October 29, 2021
As the seasons change and the days shorten, how do you find this impacts your energy levels or mood?
We are entering into a winter of some uncertainty and a challenging economic time for the country, so our coach Louise Otton has shared these tips to helps us take back control so that we can continue to flourish and thrive during the winter months!
1. Acceptance is key
Do you find yourself wishing for sunny days and dreaming of a beach, or thinking, “I’ll do that when the weather gets a bit better in the summer?”
If so, you are not alone!
However, we know from the field of positive psychology that if we change the way we think we can change the way we feel and behave for the better.
So, the first step towards a happy winter is to accept the fact that it is winter! We can’t control the weather or the seasons (or rising energy prices!) but we can change how we choose to react to them.
Take inspiration from our neighbours in Denmark and think about how you get some Hygge in your life. “Hygge,” pronounced “hoo-guh,” is a Danish term defined as “a quality of cosiness and comfortable conviviality that engenders a feeling of contentment or wellbeing.” In English, we’d probably say cosy, so embrace it! (What is Hygge? - VisitDenmark)
Think about what you can do at home to make your home feel cosy – whatever that means for you -- lighter, warmer and more inviting. Hibernate, if you like and rest. Or instead you can nest and do things that make your environment more comfortable.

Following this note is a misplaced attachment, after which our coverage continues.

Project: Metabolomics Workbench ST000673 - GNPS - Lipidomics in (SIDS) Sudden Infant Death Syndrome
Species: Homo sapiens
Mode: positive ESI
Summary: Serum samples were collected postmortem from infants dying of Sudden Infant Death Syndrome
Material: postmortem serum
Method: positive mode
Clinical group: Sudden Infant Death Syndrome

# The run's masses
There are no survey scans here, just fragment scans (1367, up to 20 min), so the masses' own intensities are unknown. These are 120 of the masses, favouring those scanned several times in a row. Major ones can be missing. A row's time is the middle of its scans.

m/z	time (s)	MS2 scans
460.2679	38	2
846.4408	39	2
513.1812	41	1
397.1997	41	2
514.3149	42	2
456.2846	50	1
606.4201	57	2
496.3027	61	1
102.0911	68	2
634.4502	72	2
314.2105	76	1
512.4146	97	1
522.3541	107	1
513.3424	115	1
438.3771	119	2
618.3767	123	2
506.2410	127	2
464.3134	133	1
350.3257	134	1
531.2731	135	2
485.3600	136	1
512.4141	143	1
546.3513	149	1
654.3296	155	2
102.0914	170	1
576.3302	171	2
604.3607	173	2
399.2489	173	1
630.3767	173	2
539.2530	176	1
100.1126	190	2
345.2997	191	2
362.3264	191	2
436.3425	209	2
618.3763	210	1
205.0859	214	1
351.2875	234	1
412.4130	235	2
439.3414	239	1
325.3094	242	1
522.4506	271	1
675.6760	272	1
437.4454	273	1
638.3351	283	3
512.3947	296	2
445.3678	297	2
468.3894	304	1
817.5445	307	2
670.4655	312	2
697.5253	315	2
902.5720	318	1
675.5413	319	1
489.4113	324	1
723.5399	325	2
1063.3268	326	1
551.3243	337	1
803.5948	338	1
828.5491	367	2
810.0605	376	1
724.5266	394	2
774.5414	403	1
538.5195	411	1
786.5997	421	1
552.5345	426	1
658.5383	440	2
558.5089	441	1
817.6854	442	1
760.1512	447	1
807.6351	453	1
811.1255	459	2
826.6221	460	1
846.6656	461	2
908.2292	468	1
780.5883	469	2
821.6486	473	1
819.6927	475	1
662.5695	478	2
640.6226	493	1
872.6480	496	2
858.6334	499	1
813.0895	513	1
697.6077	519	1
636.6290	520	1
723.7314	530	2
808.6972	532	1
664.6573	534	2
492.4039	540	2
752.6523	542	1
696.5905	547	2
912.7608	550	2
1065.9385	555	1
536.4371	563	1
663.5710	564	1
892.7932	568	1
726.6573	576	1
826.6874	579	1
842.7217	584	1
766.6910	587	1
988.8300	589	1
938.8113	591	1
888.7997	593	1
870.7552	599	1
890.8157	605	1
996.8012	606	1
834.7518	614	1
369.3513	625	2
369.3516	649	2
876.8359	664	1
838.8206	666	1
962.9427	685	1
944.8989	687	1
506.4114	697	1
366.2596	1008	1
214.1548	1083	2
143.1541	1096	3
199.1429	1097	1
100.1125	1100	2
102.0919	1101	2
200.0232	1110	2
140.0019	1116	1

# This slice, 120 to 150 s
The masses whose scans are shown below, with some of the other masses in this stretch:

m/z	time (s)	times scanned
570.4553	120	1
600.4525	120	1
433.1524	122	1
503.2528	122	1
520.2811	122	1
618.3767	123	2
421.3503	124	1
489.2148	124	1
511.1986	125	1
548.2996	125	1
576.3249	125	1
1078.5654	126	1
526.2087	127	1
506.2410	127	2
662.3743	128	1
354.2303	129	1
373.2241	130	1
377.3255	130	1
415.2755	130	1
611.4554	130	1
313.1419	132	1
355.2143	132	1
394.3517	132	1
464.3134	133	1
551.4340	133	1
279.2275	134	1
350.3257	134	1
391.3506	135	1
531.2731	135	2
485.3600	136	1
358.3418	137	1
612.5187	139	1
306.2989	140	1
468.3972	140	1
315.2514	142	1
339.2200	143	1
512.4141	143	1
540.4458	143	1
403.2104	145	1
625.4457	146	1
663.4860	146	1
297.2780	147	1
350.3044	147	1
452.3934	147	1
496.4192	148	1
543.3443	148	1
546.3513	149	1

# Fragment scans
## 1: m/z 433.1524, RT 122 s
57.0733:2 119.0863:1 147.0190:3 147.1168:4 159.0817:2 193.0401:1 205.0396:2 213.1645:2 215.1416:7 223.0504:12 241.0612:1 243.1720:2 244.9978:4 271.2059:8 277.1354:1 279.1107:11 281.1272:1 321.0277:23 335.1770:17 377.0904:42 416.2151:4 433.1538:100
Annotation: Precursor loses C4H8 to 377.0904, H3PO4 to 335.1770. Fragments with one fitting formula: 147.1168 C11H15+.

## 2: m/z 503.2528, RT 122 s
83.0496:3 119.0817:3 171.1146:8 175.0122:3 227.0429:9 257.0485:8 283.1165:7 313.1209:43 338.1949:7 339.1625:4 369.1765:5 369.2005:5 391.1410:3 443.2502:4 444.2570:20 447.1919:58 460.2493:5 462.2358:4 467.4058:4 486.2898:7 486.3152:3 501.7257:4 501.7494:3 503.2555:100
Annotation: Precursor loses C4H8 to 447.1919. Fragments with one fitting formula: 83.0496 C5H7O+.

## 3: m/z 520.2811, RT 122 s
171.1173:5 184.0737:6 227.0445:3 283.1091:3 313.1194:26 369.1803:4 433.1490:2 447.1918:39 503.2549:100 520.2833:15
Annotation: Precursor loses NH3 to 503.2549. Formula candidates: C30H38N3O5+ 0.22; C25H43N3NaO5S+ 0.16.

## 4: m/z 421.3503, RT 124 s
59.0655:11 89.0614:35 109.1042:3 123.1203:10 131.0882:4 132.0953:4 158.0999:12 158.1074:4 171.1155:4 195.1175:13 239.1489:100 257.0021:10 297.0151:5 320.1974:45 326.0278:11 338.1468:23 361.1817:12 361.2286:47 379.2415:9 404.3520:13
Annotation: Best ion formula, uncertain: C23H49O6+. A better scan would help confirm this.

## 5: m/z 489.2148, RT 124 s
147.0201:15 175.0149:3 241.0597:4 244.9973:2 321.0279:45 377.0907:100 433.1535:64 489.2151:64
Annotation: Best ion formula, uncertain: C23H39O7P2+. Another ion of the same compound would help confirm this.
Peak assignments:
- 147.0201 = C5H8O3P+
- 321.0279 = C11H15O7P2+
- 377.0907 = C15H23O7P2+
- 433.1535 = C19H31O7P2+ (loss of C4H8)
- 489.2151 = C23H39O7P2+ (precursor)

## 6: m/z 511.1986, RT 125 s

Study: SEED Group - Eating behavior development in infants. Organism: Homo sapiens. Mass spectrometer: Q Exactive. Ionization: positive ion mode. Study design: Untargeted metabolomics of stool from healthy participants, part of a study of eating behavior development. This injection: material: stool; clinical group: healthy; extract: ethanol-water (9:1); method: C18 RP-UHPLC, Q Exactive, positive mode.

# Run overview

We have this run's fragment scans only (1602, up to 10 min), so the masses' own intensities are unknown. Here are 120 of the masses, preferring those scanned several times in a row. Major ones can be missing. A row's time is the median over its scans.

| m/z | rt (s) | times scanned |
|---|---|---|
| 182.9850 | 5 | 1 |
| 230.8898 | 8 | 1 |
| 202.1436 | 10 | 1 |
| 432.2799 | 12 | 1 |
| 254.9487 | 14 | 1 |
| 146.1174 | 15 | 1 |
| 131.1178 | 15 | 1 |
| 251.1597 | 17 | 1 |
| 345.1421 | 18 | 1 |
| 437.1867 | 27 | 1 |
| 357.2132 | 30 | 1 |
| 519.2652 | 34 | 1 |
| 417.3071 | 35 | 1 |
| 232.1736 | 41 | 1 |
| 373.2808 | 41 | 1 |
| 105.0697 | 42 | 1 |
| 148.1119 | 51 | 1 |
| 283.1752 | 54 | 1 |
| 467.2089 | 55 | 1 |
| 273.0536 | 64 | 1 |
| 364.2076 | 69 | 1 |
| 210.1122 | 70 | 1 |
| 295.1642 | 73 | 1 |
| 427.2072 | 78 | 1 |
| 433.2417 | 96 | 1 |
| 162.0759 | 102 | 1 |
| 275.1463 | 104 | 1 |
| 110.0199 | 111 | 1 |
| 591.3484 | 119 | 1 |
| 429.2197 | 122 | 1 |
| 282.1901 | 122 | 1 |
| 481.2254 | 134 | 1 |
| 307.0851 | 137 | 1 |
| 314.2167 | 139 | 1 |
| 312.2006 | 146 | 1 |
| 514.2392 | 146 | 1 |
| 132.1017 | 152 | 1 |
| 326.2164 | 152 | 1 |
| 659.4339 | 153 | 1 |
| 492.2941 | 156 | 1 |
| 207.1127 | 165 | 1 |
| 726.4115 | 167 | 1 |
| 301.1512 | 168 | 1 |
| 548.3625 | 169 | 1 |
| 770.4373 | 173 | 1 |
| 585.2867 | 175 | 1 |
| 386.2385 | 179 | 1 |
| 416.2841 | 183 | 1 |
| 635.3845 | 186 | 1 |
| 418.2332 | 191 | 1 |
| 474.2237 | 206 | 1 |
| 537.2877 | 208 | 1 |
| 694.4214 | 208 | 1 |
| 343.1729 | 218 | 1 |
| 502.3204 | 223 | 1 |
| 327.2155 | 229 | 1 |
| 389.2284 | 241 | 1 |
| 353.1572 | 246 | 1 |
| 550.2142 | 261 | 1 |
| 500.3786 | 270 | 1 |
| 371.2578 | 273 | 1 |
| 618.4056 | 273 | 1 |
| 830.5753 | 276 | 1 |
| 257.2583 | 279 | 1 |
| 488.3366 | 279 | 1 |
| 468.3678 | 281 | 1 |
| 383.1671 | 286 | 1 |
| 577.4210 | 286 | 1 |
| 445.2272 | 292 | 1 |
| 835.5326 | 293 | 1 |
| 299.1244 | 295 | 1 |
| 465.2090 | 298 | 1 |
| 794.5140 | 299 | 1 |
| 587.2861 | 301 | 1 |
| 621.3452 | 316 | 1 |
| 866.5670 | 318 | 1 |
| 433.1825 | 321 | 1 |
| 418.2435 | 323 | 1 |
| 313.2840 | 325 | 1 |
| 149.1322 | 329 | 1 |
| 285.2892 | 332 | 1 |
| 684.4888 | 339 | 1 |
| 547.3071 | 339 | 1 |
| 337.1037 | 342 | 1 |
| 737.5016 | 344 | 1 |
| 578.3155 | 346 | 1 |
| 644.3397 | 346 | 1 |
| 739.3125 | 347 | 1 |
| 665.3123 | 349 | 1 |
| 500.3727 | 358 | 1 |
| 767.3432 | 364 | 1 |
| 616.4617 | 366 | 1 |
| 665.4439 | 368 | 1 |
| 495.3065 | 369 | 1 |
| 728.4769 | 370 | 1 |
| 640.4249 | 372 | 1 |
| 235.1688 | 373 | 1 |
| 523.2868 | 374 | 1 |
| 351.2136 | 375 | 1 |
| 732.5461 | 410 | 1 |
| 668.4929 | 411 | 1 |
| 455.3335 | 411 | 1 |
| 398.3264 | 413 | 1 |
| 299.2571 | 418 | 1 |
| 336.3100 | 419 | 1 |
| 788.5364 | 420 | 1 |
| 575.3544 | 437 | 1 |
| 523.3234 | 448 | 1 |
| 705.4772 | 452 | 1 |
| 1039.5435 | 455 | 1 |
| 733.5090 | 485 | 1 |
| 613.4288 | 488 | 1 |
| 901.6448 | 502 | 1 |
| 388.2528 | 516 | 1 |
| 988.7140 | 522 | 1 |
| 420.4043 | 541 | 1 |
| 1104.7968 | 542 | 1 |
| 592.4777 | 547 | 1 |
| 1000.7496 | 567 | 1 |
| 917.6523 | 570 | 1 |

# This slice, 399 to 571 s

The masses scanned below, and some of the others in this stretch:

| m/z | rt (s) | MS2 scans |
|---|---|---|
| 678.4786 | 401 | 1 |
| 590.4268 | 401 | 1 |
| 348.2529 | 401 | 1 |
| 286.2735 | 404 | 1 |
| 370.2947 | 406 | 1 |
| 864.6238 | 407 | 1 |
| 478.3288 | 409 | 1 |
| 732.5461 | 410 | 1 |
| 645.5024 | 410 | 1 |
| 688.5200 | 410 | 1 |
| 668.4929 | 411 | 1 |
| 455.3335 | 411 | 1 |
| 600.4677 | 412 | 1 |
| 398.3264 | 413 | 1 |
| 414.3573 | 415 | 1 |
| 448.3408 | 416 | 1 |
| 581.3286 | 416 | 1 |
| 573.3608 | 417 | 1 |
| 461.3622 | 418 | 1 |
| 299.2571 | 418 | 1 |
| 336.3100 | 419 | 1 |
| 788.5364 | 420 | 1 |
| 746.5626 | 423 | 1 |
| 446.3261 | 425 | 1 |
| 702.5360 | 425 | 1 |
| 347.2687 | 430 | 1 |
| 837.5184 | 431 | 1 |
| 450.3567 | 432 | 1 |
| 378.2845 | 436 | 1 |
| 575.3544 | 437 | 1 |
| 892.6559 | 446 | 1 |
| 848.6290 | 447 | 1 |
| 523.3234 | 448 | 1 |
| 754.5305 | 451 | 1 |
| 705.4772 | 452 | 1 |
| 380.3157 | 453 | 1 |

Rest doesn’t have to be passive; it can be something that brings a sense of achievement. Mindfully enjoy getting your winter clothes out, making heart-warming food, or completing those home DIY jobs you didn’t get to do over the summer. A slower pace for a few months can set you up for feeling restored and ready for the spring when it arrives.
Once you accept winter, lean into it, notice what winter brings that is positive, and then notice if it makes a difference to how you feel about it. If we accept this and understand that it is an opportunity to rest and restore, we can find things that complement this pace of life.
2. Get enough light
With less daylight available to our brains, we will naturally feel more tired as we are not getting exposure to melatonin and vitamin D, which are vital in regulating sleep, wakefulness and energy.
Melatonin is a hormone that is produced in the brain and regulates our sleep cycle. It is produced in the dark and as winter is darker, we naturally produce more melatonin which can lead to more tiredness and fatigue. One way to combat this is to get outside during the daylight hours at least once a day and if that is not possible consider investing in a light box / sun lamp.
“A light therapy box mimics outdoor light. Researchers believe this type of light causes a chemical change in the brain that lifts your mood and eases other symptoms of seasonal affective disorder,”
Writes the Mayo Clinic.